She has held a variety of positions — including her current one as directorSince 2011, Vaughan has served as the director of the School of Nutrition and Health Promotion, part of the College of Health Solutions. Prior to that, she was an associate dean in the College of Nursing and Health Innovation (2009-2011) and the School of Applied Arts and Sciences (2008-2009). She attained the role of full professor in 2000 and is one of a handful of professors in the College of Health Solutions. of the School of Nutrition and Health Promotion — has published more than 40 scientific peer-reviewed articles and one of the best-selling nutrition textbooks“The Science of Nutrition,” co-authored with Janice Thompson and Melinda Manore, has been translated in several languages and is now in its fourth edition., procured more than $2.2 million in grant funding and has received or been nominated for seven teaching awards throughout her career.

Her biggest role, however, won’t be found on her resume. Vaughan has served as the “glue” for the School of Nutrition and Health Promotion and has seen transitions from a small department on the Tempe campus to explosive growth on Polytechnic to its latest home on the Downtown Phoenix campus. She has overseen the integration of several new programs into the school, including Health Sciences, Medical Laboratory Sciences and a return of Kinesiology faculty and programs.  During these transitions, Vaughan oversaw major expansions in the sizes of both faculty and staff hires and managed to unify the existing and new personnel into a collaborative, productive and supportive group.

“Linda was a valued and trusted adviser to me as the college was forming, is a beloved leader of the faculty and is highly regarded by students and staff,” said Keith Lindor, dean of the College of Health Solutions. “She has been innovative, creative, approachable and supportive in every way. She is the ideal colleague and has been a valued contributor in many, many ways to a large number of people.”

Faculty numbers were small when Vaughan was hired by ASU in the fall of 1979, when “nutrition” was just a small group, then known as the Department of Home Economics.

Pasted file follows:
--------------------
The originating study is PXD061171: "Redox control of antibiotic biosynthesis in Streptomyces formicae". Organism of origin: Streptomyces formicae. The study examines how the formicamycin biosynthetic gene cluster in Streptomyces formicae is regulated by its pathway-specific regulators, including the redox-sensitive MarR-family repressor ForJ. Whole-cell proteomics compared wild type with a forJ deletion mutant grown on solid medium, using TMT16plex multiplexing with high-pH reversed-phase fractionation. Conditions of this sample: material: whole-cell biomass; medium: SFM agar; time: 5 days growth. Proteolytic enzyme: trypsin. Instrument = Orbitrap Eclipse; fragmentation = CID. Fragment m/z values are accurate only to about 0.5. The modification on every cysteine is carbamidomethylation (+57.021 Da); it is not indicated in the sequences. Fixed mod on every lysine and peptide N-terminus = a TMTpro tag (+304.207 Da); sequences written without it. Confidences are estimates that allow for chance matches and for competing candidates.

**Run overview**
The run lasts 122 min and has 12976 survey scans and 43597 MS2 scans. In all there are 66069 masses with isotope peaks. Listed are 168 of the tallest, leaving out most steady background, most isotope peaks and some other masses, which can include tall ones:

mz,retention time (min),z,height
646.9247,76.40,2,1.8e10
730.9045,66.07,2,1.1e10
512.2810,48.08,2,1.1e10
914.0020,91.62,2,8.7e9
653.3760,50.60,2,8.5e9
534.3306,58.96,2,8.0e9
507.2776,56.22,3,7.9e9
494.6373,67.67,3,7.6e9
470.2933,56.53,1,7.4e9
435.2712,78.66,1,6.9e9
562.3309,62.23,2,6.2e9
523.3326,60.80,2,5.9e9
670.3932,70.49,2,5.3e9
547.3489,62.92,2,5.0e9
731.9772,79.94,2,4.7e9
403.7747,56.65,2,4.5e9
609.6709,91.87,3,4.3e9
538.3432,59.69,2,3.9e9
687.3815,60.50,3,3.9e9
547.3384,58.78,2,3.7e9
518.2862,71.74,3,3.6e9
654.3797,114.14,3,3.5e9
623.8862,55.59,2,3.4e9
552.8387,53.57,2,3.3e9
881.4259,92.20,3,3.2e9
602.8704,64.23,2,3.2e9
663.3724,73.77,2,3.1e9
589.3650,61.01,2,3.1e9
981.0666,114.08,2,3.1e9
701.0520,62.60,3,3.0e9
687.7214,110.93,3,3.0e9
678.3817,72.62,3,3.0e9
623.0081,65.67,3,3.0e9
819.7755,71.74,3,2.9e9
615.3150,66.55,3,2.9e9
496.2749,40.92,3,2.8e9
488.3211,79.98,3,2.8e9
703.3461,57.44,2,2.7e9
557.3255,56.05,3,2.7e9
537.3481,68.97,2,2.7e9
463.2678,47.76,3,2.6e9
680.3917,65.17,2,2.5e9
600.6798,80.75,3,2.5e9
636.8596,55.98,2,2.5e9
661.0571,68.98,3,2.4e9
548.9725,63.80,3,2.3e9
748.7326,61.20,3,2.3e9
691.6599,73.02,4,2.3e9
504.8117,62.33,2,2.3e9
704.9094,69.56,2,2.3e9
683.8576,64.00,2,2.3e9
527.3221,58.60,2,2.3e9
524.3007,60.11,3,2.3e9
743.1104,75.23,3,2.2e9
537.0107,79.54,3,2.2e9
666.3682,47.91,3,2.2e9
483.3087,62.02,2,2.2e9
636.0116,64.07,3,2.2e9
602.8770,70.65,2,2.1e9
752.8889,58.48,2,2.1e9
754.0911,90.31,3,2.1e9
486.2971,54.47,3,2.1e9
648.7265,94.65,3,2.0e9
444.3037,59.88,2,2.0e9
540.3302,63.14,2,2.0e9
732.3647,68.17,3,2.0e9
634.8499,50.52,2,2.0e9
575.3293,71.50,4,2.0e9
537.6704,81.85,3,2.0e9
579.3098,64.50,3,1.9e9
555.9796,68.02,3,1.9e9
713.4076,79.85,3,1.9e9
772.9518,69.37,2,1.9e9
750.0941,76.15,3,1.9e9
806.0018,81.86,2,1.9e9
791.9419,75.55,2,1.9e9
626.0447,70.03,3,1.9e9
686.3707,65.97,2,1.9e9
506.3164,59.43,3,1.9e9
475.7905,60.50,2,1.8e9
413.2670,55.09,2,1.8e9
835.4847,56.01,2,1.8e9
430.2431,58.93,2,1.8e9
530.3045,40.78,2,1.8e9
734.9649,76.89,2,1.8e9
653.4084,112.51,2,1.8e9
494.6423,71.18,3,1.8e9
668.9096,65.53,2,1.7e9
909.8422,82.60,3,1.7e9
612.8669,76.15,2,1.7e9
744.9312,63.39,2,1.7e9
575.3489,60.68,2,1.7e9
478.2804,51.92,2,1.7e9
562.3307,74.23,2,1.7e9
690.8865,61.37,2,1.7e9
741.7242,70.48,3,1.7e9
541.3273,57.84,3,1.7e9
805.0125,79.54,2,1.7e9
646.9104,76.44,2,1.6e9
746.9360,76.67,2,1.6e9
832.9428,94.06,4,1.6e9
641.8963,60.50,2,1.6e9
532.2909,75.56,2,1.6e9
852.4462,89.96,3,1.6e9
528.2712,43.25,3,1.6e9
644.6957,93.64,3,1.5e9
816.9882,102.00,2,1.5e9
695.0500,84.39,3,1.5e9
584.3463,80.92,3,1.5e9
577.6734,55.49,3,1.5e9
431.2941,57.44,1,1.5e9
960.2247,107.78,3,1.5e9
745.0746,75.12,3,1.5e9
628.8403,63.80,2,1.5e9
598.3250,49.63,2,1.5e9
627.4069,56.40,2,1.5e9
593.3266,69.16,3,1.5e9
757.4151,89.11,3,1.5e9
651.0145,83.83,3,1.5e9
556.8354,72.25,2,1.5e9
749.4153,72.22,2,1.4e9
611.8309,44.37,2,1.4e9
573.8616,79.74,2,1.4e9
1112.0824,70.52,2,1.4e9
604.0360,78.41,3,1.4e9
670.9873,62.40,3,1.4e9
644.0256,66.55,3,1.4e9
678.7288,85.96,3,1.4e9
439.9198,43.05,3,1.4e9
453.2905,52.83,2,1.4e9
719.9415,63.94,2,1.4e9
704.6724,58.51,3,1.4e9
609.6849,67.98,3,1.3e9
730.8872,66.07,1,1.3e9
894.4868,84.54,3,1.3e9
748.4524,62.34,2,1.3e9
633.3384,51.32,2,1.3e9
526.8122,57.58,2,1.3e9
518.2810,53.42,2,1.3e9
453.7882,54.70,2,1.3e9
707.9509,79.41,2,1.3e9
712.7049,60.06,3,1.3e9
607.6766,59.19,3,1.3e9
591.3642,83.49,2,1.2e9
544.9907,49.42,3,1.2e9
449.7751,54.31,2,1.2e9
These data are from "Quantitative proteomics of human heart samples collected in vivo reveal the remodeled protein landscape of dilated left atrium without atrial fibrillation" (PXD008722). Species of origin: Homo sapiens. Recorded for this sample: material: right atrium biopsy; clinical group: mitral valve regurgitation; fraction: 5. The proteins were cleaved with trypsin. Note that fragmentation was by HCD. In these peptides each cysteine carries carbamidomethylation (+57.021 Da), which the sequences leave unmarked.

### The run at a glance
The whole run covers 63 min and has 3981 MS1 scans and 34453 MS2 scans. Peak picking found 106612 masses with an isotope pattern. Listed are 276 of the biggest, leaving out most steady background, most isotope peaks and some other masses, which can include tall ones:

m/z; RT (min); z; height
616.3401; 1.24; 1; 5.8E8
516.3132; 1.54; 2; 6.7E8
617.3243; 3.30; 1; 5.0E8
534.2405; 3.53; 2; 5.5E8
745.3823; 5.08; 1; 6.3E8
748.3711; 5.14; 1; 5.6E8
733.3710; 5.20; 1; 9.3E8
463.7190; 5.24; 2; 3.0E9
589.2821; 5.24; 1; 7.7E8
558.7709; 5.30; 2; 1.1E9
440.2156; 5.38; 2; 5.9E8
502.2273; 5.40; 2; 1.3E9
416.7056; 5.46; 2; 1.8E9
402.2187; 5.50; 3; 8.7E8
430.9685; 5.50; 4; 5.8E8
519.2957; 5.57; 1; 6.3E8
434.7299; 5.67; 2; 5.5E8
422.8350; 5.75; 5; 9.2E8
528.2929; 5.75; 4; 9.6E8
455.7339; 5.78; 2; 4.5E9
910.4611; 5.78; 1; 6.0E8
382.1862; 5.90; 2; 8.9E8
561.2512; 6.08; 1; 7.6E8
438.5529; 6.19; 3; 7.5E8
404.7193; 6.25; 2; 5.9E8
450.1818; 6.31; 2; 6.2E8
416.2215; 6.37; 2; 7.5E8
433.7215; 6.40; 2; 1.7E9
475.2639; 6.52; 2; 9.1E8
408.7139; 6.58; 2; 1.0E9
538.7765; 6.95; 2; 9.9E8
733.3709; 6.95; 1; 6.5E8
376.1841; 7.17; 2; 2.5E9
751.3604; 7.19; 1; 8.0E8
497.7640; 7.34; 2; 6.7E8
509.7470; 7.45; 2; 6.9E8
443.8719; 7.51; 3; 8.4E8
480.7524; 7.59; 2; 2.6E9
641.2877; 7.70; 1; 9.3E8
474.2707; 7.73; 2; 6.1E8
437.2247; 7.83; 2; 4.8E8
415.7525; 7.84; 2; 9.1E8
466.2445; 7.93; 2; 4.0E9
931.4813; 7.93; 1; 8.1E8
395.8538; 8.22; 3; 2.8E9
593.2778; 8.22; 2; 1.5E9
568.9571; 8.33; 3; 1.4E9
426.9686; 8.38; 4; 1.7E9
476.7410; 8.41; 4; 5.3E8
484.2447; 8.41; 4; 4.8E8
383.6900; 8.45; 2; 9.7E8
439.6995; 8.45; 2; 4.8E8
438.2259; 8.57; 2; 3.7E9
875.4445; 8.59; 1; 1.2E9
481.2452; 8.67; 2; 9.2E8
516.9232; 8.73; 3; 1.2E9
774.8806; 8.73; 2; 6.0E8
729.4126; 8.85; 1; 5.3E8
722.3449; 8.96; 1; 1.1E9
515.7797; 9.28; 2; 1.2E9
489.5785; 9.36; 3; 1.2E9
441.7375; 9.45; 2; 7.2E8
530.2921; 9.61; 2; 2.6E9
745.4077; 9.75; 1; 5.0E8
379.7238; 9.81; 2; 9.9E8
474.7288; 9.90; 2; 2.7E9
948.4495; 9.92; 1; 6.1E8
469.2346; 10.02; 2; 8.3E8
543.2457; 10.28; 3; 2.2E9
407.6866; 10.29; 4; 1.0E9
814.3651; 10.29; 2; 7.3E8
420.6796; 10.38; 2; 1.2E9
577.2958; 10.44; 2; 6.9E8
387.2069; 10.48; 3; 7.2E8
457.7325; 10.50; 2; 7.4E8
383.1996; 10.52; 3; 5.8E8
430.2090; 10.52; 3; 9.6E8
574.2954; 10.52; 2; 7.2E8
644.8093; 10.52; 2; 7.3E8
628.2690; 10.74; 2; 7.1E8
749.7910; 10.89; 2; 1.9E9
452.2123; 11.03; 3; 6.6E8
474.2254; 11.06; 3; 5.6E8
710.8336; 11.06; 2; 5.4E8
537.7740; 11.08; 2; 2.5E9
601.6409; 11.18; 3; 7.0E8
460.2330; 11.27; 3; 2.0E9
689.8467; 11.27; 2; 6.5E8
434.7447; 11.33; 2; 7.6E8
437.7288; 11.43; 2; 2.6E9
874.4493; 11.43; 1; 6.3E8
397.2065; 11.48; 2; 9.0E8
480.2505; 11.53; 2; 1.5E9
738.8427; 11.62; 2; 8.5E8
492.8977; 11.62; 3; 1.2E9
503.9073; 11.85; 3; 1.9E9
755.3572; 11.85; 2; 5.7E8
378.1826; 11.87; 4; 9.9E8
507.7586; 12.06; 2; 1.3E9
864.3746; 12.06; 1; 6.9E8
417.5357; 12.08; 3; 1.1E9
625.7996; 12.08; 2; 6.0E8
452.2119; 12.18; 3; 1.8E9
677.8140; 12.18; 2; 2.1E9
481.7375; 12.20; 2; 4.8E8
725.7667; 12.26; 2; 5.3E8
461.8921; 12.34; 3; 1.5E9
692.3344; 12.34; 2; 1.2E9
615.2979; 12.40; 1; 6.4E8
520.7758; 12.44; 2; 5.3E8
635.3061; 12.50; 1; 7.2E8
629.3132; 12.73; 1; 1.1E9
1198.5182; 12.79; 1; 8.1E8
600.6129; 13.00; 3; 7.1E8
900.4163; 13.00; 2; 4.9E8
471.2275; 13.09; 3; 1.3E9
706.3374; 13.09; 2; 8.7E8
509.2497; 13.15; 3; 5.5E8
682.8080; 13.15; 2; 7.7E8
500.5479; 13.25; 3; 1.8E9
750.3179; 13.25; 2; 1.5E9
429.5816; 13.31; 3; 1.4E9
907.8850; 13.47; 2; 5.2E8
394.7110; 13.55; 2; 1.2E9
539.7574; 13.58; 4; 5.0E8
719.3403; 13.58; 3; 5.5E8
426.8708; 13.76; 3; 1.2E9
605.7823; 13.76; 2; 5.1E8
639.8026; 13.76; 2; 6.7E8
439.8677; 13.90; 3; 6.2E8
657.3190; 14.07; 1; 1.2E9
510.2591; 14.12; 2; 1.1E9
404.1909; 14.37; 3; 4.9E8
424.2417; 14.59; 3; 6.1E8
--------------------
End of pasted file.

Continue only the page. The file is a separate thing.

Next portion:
“We started out with four people in our area, but it had dwindled to one full-time faculty member and we were still on a 3/3 teaching load, thus my teaching duties were exhaustive,” Vaughan said.

“But I lived for those aha moments — the moment in a student’s face registered, ‘I get it now.’ That’s the big reward, and that’s what carries you through the years.”

A platter of muffins and baked goods.

Food banks often are given a lot of muffins, doughnuts and other bakery items. ASU professor Linda Vaughan worked with the United Food Bank to develop software that could track both the amount and the nutrient quality of the food being distributed.

Vaughan has taught a wide array of students, many of whom might be described as “non-traditional” — a 70-year-old retired Home Economics Chair, two professional chefs, a retired ballet dancer, dozens of women returning to school after raising families, military veterans, an engineer, a high school English teacher, a public relations manager and several student athletes, including three who competed at the Olympic games.

“I owe my entire career to Dr. Linda Vaughan,” said Tina Shepard, a former student and the current director of the Dietetic Internship program at ASU. “I served as her teaching assistant back in 1986, and she convinced me to become a registered dietitian, which was the best nutrition career advice I ever received.

“Then 10 years later, I returned to Arizona and she helped me get a position in our college. A few years later, she hired me to become the new Dietetic Internship director for our program. Through every step of my career, it was Linda Vaughan who encouraged me, believed in me, and helped me move forward in the nutrition field.”

Vaughan’s research explored how nutrition relates to chronic disease across a woman’s life cycle in Hispanic, Native American, pregnant and prenatal women, low-income elderly and other underserved populations.

“I came to learn that poverty was much more widespread than I ever thought and that you can never tell by looking at someone who was in poverty,” Vaughan said.

In addition to making significant impacts in research and teaching, Vaughan has been a consistent contributor in service. She served two terms on the ASU affirmative-action committee, was a member of the Havasupai Tribal Initiative and is a former board member and current volunteer for the United Food Bank and sits on the board of the Arizona March of Dimes. In addition, she also supports the MANA House, a facility in Phoenix that provides transitional housing to military homeless veterans.

“I came to learn that poverty was much more widespread than I ever thought and that you can never tell by looking at someone who was in poverty.”

— Linda Vaughan, director of ASU's School of Nutrition and Health Promotion